New York public radio station WNYC paid a visit to the Yankees' new taxpayer-subsidized baseball stadium and discovered that neighboring businesses aren't feeling any of the much-promised economic revitalization:
REPORTER: But that's the problem. Businesses just a couple blocks down 161st street didn't think they'd be competing against a new mega-mall. Abdul Traore is managing a near-empty store called Jeans Plus. It sells Yankee souvenirs – many of them identical to the ones sold at the stadium, but about 30 percent cheaper. Traore's been sitting on a stool by the door during the playoffs, as if waiting for customers to come in.
TRAORE: This playoff is different. Totally different. Like Saturday, I stay here until two o'clock in the morning – from the time the game start until two o'clock in the morning. I don't even make thousand dollars.
REPORTER: Traore says in the days of the old stadium, he would make about five thousand dollars on a typical game night. His business is down 60 percent right now. And he says it's not just the recession – it's the new stadium. Fewer shoppers walk down 161st Street these days. For a lot of reasons. The new Metro-North station spits people right into the stadium. Fans who drive to games don't park further down 161st and walk up anymore – they have new garages right by the complex. And the new ballpark has 4000 fewer seats. That's a lot less people over 82 home games.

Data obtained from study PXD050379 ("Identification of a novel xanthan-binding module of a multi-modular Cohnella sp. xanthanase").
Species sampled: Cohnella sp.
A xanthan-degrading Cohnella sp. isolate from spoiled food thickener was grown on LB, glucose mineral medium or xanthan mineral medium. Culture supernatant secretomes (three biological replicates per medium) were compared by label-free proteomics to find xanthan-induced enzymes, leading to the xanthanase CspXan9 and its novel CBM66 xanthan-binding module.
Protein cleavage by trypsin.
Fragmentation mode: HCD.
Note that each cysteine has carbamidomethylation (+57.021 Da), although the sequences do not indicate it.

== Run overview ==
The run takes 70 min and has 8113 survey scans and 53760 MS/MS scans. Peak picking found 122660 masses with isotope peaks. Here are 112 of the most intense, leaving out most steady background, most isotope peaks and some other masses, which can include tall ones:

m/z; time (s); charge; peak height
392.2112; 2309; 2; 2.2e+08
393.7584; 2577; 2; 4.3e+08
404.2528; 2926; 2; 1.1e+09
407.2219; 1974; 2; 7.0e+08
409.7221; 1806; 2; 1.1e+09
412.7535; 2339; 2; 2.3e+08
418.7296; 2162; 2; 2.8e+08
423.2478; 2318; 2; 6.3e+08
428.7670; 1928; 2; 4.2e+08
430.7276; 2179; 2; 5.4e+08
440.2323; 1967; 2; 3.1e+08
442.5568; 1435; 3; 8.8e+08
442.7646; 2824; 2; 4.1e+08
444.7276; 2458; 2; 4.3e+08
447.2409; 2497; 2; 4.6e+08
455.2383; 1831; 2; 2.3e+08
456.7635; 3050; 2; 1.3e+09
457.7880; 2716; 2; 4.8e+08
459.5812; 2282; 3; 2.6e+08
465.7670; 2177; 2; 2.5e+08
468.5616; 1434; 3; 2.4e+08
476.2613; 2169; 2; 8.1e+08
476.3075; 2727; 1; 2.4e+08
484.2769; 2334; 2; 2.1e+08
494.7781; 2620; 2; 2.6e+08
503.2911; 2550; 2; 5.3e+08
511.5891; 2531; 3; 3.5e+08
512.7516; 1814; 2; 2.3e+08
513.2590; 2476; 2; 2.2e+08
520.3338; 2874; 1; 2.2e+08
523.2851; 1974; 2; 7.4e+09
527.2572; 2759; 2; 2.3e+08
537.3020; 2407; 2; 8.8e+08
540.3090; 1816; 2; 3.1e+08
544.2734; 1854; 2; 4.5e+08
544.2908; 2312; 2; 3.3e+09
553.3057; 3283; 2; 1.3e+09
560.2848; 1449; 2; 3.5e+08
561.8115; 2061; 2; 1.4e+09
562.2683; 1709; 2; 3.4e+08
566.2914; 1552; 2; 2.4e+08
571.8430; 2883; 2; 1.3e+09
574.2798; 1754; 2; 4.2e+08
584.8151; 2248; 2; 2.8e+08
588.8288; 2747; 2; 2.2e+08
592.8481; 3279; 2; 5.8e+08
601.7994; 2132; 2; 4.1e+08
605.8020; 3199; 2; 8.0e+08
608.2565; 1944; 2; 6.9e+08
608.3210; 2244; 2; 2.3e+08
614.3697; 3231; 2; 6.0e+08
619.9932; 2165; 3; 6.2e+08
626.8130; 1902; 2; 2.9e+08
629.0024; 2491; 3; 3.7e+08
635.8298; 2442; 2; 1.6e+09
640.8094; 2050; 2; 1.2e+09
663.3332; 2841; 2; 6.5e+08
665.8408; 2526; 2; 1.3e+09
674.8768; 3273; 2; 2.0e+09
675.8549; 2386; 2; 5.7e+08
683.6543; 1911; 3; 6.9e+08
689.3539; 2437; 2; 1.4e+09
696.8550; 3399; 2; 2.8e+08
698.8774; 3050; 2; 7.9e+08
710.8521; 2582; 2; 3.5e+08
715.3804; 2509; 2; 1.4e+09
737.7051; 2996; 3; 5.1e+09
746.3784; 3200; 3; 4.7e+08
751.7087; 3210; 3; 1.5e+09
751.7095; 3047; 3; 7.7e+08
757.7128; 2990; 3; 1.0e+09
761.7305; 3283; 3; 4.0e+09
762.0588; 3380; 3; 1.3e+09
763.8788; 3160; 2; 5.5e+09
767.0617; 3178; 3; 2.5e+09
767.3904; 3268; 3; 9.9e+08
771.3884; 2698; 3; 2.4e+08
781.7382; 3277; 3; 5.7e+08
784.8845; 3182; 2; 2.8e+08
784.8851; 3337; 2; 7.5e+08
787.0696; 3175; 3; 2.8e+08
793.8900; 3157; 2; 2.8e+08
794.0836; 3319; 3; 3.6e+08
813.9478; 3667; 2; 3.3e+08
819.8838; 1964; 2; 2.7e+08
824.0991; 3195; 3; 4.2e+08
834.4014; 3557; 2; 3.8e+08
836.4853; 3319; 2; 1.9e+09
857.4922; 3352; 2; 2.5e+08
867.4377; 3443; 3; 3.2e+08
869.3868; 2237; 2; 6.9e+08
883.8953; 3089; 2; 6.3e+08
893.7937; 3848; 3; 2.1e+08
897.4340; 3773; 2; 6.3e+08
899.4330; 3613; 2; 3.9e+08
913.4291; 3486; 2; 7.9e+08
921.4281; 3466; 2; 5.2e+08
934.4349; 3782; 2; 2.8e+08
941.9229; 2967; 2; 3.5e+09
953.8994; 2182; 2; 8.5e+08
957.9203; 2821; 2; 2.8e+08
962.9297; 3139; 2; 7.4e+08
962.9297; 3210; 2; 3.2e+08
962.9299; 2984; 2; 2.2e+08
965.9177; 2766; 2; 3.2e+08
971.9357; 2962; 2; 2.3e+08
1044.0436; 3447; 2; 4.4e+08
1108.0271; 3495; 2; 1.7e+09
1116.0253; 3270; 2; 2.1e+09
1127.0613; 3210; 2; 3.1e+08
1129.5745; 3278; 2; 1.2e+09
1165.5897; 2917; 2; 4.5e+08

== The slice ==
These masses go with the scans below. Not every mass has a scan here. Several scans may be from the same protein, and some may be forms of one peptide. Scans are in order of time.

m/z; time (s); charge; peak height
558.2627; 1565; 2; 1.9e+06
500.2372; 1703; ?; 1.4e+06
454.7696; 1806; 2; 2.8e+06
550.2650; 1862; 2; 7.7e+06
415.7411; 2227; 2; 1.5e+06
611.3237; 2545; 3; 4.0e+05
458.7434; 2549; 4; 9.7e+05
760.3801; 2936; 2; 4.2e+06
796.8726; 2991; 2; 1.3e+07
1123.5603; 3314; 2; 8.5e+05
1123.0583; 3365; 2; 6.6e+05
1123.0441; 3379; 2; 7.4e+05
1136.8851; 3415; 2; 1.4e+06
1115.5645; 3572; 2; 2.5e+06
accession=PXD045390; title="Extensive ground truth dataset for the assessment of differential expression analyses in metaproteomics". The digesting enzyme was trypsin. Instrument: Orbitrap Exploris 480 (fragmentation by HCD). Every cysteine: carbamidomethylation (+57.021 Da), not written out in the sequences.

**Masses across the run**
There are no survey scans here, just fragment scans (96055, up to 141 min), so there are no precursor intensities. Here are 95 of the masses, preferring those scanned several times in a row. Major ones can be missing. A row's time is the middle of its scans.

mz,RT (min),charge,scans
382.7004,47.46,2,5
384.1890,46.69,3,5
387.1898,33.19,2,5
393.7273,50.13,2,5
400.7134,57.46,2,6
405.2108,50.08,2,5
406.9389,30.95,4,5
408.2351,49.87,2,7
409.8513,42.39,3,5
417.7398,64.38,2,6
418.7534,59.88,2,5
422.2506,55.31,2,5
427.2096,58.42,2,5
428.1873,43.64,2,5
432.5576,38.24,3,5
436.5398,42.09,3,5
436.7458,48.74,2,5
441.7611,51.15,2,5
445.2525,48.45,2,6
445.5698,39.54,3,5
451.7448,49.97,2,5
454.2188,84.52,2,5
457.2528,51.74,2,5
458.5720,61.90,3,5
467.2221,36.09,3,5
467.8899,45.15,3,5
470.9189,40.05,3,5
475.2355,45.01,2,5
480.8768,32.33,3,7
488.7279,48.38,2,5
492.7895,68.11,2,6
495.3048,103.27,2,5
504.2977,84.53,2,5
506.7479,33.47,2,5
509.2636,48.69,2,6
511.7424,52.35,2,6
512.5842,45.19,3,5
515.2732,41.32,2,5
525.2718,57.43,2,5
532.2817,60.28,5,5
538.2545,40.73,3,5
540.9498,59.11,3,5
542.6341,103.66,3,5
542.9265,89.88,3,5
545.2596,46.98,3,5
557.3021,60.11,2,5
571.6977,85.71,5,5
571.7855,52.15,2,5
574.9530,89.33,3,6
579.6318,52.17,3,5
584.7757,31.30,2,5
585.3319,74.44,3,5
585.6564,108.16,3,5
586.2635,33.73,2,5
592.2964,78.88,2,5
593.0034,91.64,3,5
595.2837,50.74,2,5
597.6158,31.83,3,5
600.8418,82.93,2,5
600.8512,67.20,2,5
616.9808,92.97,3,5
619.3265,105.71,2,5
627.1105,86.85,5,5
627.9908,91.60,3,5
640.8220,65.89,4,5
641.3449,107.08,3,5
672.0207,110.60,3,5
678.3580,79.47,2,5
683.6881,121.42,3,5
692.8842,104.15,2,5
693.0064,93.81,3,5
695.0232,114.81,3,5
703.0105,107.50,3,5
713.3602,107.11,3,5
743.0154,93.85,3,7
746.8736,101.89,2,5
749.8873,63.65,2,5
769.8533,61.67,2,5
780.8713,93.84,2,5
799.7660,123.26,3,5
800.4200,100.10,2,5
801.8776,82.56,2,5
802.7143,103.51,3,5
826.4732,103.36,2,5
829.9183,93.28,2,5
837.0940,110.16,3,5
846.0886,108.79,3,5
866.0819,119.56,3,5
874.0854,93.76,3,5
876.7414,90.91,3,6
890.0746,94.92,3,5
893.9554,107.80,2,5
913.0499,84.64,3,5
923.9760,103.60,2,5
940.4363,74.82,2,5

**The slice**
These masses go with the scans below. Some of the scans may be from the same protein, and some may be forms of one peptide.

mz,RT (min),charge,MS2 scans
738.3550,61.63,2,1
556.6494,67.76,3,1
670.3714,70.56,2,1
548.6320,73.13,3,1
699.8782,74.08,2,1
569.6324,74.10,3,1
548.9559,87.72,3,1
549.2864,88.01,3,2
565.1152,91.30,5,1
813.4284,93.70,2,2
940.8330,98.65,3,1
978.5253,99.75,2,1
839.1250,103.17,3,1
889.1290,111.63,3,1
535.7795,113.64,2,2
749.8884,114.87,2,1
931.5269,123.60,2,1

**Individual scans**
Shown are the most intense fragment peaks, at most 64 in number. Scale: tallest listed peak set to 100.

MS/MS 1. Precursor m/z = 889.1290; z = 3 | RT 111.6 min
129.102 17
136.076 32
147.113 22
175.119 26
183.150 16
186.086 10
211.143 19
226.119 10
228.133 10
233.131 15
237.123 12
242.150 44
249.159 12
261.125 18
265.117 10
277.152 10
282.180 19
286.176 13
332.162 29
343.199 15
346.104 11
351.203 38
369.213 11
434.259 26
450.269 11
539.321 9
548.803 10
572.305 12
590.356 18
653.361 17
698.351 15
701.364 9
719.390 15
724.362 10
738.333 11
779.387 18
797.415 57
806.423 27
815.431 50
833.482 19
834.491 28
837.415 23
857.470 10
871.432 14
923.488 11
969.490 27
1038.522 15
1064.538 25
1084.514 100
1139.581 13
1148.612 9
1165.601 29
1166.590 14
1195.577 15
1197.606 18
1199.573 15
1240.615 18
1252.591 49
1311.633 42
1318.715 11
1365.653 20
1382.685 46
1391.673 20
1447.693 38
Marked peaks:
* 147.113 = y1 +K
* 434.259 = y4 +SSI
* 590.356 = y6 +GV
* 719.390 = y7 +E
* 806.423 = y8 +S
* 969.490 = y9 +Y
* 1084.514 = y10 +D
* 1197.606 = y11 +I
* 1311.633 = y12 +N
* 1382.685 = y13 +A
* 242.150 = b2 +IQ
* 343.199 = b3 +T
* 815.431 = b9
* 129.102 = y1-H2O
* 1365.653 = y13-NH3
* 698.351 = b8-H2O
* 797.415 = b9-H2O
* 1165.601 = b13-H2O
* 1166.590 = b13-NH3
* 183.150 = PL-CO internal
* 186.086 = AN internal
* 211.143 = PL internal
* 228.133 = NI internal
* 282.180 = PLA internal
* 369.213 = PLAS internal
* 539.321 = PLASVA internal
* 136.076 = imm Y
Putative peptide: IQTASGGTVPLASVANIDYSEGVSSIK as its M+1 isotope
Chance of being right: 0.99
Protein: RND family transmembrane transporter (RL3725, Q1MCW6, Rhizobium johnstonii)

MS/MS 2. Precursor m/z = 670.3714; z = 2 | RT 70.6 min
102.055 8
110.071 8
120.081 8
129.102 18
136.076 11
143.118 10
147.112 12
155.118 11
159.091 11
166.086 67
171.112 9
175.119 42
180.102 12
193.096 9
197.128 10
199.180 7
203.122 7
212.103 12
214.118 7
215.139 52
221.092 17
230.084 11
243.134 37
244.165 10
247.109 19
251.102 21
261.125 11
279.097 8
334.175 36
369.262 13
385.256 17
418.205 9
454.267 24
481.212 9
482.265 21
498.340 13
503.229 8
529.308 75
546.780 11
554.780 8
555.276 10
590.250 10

There's also this cheery segment with Stanford economist Roger Noll:
NOLL: For some reason in the last 20 years, people have decided that, as a political matter, it makes sense to try to sell new sports facilities not as entertainment and recreation and fun, that this is something that's nice for a community to have, but instead, as a way to try to make money for an entire city, and that's just completely wrong.
REPORTER: According to the New York City Independent Budget Office, the city forked over more than $360 million in tax exemptions and subsidies to help pay for the stadium. Much of the rationale was that the new ballpark would be good for the city's economy. But Noll says local businesses won't see returns on that investment. The fundamental business model for the modern stadium is to keep shoppers inside its walls. In fact, he says, the fastest-growing source of revenue in professional sports is stadium sales – food, alcohol, clothing.
NOLL: If you compare the size of old parks versus new parks, the new ones are much bigger than the old ones. The size of the baseball field is still the same. The number of seats is, if anything, smaller. But the footprint of the entire facility is usually three or four times as big as a baseball park would have been 40 or 50 years ago. The difference is putting all this concession activity into the new facility.